St. Charles Borromeo said that whenever he went to his family he always returned less fervent. And so, whoever goes to his relatives by his own will, and not through express obedience to his Superiors, should be persuaded that he will return either tempted or less fervent; for even if he had been ten years in the Congregation, his relatives would not easily abstain from tempting him to return to them. Even if it were not so, he will come back from his home at least disquieted by some passion or other. Wherefore each one must know-and let him not be offended when he sees this enforced in his regard-that he will never be permitted in the Congregation to go to his family alone, but that a companion will be given him; and this is strictly enforced for every one.

Moreover, no one can write to his relatives or friends without permission and without showing the letter to the Rector. To do so would be a very great fault, which is not tolerated in the Congregation, and. which is severely punished, as it would lead to many irregularities which would ruin the Congregation. But they especially who have just entered the Institute should know that this rule is more strictly observed during the year of novitiate, as during this time the novices are not easily allowed to speak with, or to write to, their relatives.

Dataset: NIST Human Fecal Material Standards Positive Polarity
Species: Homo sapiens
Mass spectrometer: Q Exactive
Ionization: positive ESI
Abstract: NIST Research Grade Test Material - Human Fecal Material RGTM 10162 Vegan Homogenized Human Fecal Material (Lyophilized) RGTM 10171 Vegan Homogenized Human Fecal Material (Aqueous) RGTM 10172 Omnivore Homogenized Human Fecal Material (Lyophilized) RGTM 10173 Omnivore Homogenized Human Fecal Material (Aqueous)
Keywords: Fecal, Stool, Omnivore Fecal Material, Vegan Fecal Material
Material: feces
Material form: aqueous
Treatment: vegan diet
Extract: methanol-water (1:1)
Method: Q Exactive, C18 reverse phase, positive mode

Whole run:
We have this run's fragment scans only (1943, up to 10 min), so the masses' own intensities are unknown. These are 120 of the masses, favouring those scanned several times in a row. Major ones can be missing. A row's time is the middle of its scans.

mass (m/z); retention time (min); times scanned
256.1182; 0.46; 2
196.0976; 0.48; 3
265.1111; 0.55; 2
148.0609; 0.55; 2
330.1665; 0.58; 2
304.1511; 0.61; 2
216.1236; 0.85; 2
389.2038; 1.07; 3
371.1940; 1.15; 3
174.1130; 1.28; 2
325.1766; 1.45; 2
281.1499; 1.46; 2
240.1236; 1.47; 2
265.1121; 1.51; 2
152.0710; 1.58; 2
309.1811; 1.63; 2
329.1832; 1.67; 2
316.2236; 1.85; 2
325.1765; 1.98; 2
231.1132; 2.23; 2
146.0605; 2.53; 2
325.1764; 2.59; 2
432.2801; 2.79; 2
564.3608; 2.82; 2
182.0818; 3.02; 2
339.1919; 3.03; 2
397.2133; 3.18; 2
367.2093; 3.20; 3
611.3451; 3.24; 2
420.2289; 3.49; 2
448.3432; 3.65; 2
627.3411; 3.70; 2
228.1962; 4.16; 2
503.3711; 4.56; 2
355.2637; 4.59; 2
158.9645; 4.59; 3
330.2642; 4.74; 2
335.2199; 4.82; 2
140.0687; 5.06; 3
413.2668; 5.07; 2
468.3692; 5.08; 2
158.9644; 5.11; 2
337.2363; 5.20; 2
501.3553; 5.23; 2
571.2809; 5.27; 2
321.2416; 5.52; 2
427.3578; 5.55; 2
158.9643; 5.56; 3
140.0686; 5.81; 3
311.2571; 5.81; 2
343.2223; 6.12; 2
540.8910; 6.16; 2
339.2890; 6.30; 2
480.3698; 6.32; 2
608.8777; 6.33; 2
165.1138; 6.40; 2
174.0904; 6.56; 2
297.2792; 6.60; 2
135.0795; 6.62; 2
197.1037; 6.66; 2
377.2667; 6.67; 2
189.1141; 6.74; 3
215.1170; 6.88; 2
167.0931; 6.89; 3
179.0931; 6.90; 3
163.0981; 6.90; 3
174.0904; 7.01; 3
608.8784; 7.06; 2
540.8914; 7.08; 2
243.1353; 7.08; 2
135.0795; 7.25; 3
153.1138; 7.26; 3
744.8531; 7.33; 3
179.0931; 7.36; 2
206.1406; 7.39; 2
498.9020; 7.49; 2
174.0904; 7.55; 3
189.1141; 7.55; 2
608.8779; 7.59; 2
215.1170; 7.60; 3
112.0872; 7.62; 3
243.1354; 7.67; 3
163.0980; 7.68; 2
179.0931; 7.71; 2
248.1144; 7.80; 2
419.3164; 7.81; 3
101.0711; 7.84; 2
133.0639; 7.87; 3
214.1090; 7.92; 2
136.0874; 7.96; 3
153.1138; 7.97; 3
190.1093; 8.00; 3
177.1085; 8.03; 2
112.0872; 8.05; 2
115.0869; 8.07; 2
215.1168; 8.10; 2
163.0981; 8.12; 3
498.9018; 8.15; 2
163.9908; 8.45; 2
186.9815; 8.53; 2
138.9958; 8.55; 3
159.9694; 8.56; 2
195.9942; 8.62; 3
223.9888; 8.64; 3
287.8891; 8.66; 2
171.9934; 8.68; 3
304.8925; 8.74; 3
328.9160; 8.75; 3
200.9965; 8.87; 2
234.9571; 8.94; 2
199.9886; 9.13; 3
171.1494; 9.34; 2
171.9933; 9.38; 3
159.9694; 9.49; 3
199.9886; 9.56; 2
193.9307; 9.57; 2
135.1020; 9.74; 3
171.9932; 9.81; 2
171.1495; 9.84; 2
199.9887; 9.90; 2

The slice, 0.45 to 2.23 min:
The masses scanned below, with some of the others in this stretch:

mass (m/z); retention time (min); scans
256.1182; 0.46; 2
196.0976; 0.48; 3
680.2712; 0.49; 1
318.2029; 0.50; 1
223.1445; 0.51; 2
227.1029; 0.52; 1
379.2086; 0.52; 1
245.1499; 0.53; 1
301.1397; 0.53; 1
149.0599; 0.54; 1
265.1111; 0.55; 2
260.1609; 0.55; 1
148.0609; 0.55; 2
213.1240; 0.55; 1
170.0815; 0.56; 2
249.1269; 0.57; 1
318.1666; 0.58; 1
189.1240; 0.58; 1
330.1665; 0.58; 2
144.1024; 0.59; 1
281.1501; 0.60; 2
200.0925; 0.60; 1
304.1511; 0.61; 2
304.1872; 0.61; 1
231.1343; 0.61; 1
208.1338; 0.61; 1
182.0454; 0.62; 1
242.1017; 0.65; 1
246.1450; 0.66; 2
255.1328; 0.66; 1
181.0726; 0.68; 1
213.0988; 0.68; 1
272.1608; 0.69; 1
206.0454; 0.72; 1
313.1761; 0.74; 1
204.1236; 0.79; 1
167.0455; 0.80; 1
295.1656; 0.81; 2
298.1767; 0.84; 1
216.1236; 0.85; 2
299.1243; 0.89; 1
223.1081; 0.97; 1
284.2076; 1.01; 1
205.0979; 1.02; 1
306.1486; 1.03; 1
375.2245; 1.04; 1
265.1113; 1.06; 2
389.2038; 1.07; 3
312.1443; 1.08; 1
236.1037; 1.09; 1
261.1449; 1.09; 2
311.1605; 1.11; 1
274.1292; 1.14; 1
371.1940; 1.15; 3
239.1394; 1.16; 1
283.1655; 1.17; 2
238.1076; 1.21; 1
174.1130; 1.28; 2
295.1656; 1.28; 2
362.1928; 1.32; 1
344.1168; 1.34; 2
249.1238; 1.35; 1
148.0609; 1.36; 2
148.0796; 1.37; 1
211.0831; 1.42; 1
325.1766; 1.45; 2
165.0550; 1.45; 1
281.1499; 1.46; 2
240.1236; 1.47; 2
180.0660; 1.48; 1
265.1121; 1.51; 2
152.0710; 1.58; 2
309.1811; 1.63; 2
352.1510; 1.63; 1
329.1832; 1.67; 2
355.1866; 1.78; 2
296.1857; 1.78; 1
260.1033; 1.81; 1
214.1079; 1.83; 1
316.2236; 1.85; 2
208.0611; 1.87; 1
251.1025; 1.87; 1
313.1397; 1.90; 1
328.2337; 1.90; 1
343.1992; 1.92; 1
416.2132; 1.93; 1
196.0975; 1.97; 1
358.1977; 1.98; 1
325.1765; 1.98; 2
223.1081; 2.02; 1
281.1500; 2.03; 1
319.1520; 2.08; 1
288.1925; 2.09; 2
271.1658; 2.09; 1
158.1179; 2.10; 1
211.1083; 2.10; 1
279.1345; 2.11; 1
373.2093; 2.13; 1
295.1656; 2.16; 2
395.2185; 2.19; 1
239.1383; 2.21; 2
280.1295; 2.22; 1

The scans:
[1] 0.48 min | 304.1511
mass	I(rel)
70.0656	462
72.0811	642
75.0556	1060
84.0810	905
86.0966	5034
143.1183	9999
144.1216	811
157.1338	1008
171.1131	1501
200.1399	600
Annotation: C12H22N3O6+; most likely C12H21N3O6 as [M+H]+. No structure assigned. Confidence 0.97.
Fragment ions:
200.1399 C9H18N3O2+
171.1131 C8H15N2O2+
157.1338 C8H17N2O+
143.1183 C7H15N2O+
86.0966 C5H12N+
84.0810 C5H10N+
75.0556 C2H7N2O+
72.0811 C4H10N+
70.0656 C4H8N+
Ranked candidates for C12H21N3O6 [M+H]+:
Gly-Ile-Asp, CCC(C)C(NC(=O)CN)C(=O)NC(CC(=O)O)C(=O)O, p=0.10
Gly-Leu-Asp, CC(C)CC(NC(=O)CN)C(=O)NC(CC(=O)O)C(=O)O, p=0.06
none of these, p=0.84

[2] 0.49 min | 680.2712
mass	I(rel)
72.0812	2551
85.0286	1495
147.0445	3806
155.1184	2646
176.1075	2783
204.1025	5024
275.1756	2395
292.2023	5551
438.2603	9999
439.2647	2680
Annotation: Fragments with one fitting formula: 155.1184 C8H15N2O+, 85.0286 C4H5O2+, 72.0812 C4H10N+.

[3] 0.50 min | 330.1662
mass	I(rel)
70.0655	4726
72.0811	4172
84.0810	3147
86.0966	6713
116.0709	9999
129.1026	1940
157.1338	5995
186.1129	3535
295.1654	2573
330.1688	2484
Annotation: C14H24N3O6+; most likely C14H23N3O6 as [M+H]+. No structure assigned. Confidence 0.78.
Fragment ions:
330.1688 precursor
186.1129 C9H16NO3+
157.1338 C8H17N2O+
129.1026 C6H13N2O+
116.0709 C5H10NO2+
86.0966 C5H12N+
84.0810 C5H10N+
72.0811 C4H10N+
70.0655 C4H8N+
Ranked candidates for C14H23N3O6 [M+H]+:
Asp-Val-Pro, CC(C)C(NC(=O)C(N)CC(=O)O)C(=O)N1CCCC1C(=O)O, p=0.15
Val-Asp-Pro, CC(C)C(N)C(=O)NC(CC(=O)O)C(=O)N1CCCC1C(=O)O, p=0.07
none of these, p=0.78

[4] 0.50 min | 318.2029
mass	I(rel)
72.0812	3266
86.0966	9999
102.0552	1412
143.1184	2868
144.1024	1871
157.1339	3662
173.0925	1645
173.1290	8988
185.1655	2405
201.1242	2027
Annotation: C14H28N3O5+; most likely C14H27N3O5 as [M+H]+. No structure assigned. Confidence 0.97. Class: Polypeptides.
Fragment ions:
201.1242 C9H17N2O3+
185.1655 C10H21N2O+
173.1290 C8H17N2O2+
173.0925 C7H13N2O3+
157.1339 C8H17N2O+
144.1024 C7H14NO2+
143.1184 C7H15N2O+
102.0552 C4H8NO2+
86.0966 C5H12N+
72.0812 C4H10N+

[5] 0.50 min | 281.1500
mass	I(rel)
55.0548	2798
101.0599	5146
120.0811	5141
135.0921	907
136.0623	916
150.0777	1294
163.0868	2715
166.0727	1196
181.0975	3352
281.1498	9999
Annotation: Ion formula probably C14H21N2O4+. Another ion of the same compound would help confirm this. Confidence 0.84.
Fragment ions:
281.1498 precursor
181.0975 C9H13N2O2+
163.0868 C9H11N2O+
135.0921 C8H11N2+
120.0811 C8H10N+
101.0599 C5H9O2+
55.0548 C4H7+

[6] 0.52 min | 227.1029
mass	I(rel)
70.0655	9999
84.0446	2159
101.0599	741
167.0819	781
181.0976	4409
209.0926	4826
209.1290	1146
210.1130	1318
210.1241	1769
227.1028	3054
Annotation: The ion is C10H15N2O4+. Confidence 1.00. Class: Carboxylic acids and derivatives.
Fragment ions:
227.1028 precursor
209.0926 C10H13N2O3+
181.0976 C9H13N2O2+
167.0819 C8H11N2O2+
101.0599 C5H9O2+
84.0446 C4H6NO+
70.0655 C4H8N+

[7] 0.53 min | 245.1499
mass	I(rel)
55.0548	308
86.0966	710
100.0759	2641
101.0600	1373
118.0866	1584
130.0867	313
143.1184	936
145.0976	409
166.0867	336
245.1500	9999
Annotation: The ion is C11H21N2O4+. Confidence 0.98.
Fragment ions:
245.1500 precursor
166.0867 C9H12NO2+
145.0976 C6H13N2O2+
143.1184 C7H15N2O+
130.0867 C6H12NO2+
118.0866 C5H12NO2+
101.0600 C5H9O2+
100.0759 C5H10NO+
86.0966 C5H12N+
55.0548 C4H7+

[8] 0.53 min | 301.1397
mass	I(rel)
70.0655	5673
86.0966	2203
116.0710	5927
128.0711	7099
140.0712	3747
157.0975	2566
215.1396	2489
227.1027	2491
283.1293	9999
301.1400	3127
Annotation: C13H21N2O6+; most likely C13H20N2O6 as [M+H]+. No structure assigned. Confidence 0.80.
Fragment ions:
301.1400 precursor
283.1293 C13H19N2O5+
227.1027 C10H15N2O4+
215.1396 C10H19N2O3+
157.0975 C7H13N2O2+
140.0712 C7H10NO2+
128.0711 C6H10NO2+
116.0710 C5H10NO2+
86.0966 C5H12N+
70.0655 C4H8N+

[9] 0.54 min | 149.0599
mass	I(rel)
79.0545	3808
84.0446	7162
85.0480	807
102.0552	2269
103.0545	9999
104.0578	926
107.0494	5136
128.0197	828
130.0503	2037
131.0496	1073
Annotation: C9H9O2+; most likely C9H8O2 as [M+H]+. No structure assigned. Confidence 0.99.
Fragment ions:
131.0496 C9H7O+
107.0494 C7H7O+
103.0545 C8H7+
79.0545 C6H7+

It must also be understood that should a subject fall ill, it would be a serious fault for him to ask, or to show an inclination, to go and get well at home, under the pretext of having better attendance and of enjoying his native air. Home air is almost always, and indeed always, injurious and pestilential for the religious spirit of the subjects. And if he should allege that he wished to go to his home to be cured, so as not to cause expense to the Congregation, let him be persuaded that the Congregation takes every care of the sick and shows them the greatest charity. As for change of air, the Superiors will see to it, and will send him to another house if the air where he is does not suit him; and as for remedies, we sell our books when it is necessary in order to cure our sick subjects. And thus he need not doubt that Divine Providence will come to his assistance.